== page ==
Wednesday I wrote a piece for ATTN on why patience isn’t a virtue today’s young protesters need to cultivate. Change happens for those who want it now.
During his interview earlier this week with BET’s Jeff Johnson, President Barack Obama called for black youth to be patient in their fight for equality.
“You know, when you’re dealing with something that’s as deeply rooted as racism or bias in any society, you’ve got to have vigilance but you have to recognize that it’s going to take some time and you just have to be steady so that you don’t give up when we don’t get all the way there,” the president said.
But patience, which we’re told is a virtue, is not one necessary for fighting racism. In fact, you could argue that patience can be the enemy when comes to battling our nation’s oldest scourge.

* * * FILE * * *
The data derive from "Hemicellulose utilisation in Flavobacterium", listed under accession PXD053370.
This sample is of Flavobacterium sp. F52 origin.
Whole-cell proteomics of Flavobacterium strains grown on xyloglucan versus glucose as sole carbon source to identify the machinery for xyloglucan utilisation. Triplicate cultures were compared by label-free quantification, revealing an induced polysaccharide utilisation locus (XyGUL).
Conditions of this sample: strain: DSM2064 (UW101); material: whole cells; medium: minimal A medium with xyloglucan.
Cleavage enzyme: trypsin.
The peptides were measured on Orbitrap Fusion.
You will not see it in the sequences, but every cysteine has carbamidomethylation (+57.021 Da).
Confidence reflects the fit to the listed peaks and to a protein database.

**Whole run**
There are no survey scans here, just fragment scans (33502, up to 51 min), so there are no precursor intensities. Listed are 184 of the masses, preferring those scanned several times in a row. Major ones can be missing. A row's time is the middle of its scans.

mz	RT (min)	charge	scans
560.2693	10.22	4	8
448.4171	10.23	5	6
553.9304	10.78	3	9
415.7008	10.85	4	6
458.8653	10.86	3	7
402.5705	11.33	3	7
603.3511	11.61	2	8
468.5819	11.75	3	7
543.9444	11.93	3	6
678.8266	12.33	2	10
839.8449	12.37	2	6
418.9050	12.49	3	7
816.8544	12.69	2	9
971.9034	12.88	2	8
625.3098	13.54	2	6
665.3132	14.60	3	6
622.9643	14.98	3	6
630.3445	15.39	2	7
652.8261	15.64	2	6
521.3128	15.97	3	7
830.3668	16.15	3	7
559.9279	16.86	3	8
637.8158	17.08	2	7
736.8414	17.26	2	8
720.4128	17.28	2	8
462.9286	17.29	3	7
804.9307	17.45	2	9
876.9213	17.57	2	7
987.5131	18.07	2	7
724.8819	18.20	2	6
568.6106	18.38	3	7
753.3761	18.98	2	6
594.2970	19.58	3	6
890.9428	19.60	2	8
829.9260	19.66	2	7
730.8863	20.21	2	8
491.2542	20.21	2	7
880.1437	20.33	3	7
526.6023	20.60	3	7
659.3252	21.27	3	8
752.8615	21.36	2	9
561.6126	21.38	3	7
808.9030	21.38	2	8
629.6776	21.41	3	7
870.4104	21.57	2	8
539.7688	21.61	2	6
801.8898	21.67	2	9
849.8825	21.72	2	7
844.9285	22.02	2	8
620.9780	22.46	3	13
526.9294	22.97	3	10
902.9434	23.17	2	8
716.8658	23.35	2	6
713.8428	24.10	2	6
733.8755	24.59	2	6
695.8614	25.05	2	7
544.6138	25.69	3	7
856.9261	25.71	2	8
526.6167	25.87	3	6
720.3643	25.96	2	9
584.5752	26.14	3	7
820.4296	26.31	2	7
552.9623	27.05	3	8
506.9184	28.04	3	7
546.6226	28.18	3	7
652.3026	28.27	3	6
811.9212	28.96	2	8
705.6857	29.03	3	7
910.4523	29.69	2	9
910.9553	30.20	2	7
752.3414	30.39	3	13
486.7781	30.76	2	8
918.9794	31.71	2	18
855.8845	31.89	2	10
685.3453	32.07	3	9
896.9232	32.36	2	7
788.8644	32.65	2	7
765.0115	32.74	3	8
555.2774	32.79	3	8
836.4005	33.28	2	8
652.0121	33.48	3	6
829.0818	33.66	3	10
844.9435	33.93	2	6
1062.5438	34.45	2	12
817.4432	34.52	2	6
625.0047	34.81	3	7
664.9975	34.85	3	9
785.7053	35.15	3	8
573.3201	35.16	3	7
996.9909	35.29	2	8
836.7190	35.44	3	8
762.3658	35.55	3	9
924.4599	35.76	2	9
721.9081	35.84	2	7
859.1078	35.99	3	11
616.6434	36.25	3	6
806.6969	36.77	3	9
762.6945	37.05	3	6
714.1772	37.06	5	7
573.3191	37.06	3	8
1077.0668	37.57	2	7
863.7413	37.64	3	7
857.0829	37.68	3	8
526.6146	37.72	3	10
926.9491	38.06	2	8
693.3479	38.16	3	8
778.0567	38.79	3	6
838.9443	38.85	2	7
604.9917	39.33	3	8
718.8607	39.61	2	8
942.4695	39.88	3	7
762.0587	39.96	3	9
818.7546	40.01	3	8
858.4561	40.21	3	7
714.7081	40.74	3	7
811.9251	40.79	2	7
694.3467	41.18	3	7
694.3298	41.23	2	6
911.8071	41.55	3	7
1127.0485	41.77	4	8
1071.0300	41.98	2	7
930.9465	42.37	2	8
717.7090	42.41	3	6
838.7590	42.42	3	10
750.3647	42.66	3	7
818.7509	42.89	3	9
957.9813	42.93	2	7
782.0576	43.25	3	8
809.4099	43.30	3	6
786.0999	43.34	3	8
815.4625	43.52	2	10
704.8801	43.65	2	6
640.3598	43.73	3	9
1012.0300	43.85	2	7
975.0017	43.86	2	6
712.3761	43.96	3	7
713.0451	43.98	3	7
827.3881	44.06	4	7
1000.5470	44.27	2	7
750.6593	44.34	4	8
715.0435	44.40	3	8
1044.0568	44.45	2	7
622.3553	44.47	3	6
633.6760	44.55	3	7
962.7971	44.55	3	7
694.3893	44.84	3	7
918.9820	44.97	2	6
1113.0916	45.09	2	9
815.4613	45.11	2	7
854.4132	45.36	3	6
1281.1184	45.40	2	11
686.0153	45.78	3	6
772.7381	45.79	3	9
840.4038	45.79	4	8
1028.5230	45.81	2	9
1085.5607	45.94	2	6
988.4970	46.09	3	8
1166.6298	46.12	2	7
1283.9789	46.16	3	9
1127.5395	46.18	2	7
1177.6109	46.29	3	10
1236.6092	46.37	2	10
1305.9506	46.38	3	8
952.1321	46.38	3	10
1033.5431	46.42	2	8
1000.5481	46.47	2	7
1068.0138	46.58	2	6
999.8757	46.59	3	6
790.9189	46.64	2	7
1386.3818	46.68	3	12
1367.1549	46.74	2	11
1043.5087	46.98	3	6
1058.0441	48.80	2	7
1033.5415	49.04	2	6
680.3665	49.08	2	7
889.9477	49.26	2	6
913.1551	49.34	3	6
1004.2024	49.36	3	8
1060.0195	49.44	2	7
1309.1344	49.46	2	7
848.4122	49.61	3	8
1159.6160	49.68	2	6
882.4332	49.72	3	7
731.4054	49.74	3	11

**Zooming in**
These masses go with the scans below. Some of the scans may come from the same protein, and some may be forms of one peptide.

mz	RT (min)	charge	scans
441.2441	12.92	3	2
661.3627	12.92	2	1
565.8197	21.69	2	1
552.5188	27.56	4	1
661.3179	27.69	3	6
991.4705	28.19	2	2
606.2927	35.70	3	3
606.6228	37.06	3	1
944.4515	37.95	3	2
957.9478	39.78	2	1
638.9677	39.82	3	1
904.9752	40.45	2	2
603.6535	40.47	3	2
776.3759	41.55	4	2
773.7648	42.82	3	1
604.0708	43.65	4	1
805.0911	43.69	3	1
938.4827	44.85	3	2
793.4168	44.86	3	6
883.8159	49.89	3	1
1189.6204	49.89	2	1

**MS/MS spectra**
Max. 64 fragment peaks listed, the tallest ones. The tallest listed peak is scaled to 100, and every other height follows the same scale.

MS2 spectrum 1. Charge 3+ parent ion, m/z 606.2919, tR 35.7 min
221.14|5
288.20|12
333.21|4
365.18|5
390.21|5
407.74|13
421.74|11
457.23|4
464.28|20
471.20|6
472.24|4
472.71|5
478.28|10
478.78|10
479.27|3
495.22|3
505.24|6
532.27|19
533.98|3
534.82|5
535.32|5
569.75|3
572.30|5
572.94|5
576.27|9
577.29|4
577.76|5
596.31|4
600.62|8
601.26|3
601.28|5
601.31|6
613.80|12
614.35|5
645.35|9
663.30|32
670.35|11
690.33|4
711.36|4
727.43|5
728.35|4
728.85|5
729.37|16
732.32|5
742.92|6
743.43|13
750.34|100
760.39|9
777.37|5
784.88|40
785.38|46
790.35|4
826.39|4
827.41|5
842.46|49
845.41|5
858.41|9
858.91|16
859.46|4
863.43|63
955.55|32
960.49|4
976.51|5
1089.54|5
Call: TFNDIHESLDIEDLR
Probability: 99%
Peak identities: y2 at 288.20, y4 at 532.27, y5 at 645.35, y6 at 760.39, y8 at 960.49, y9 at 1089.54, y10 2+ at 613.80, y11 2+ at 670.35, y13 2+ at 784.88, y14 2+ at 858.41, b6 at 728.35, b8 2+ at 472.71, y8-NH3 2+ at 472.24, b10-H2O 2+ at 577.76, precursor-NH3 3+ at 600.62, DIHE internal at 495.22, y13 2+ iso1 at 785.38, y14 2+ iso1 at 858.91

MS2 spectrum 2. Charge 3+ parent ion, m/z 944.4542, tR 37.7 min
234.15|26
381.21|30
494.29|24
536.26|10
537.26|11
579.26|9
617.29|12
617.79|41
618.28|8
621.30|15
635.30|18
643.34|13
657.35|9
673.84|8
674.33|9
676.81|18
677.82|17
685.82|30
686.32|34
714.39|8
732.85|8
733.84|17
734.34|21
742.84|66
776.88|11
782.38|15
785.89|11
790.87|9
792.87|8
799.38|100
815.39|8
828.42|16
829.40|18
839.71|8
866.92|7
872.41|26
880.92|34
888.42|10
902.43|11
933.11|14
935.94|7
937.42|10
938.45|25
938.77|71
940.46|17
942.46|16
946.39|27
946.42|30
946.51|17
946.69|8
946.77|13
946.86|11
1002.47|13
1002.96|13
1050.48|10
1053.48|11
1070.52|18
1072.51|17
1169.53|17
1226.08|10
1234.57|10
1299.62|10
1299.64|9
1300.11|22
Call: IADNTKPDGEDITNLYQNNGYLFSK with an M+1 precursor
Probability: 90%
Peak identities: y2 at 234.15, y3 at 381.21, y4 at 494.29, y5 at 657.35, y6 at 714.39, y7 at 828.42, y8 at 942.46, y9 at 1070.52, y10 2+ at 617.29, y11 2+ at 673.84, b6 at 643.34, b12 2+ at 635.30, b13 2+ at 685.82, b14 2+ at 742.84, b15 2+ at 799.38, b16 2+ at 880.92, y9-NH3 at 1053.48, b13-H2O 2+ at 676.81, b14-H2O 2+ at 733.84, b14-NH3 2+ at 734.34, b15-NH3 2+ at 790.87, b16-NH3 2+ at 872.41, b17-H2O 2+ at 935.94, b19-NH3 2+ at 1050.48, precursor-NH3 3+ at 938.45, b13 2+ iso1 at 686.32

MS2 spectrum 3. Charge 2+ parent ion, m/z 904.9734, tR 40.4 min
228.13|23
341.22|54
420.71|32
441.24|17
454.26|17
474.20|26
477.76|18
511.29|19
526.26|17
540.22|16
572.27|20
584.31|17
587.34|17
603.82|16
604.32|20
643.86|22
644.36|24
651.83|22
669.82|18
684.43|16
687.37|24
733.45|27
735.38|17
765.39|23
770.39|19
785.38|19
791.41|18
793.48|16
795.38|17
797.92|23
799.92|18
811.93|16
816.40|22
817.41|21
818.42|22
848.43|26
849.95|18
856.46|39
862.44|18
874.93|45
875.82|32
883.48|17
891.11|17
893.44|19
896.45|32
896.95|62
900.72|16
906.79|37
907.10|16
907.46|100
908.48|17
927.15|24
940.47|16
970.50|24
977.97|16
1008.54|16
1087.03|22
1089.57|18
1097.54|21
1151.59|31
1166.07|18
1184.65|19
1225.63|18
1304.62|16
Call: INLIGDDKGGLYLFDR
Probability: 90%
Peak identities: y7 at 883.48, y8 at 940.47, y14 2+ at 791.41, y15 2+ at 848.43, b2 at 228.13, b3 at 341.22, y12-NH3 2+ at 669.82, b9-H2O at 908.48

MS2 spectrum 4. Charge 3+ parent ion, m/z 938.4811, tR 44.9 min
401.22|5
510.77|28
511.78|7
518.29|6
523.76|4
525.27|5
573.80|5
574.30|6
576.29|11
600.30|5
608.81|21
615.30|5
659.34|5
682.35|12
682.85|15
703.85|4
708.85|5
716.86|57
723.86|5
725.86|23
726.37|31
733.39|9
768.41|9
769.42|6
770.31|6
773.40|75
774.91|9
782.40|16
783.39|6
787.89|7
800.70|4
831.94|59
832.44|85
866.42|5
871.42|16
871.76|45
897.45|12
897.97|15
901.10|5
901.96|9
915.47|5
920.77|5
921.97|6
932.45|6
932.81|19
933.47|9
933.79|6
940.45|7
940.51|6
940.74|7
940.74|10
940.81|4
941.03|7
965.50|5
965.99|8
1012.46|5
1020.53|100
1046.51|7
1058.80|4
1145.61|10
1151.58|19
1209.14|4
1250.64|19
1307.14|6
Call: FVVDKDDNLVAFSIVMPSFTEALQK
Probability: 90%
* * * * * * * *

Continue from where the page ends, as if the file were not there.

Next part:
The Civil War was the result of “patience,” of the belief that slavery needed to be handled delicately, with kid gloves, with the hope that some other generation would come along, have an epiphany and get rid of the shameful institution. Slave owners were placated and pandered to, all while the controversial practice was setting the nation on the path to a bloody war. All efforts to prevent war without ending slavery prolonged the inevitable. When there was a chance after the war to rebuild a society that matched the egalitarian rhetoric of our founding documents, northerners let the opportunity slip away. They abandoned Reconstruction, leaving freed slaves to the mercy of their former masters, who would build a system of apartheid through Jim Crow laws. The racist society that resulted from Jim Crow and segregation solidified the racist views we are still contending with today.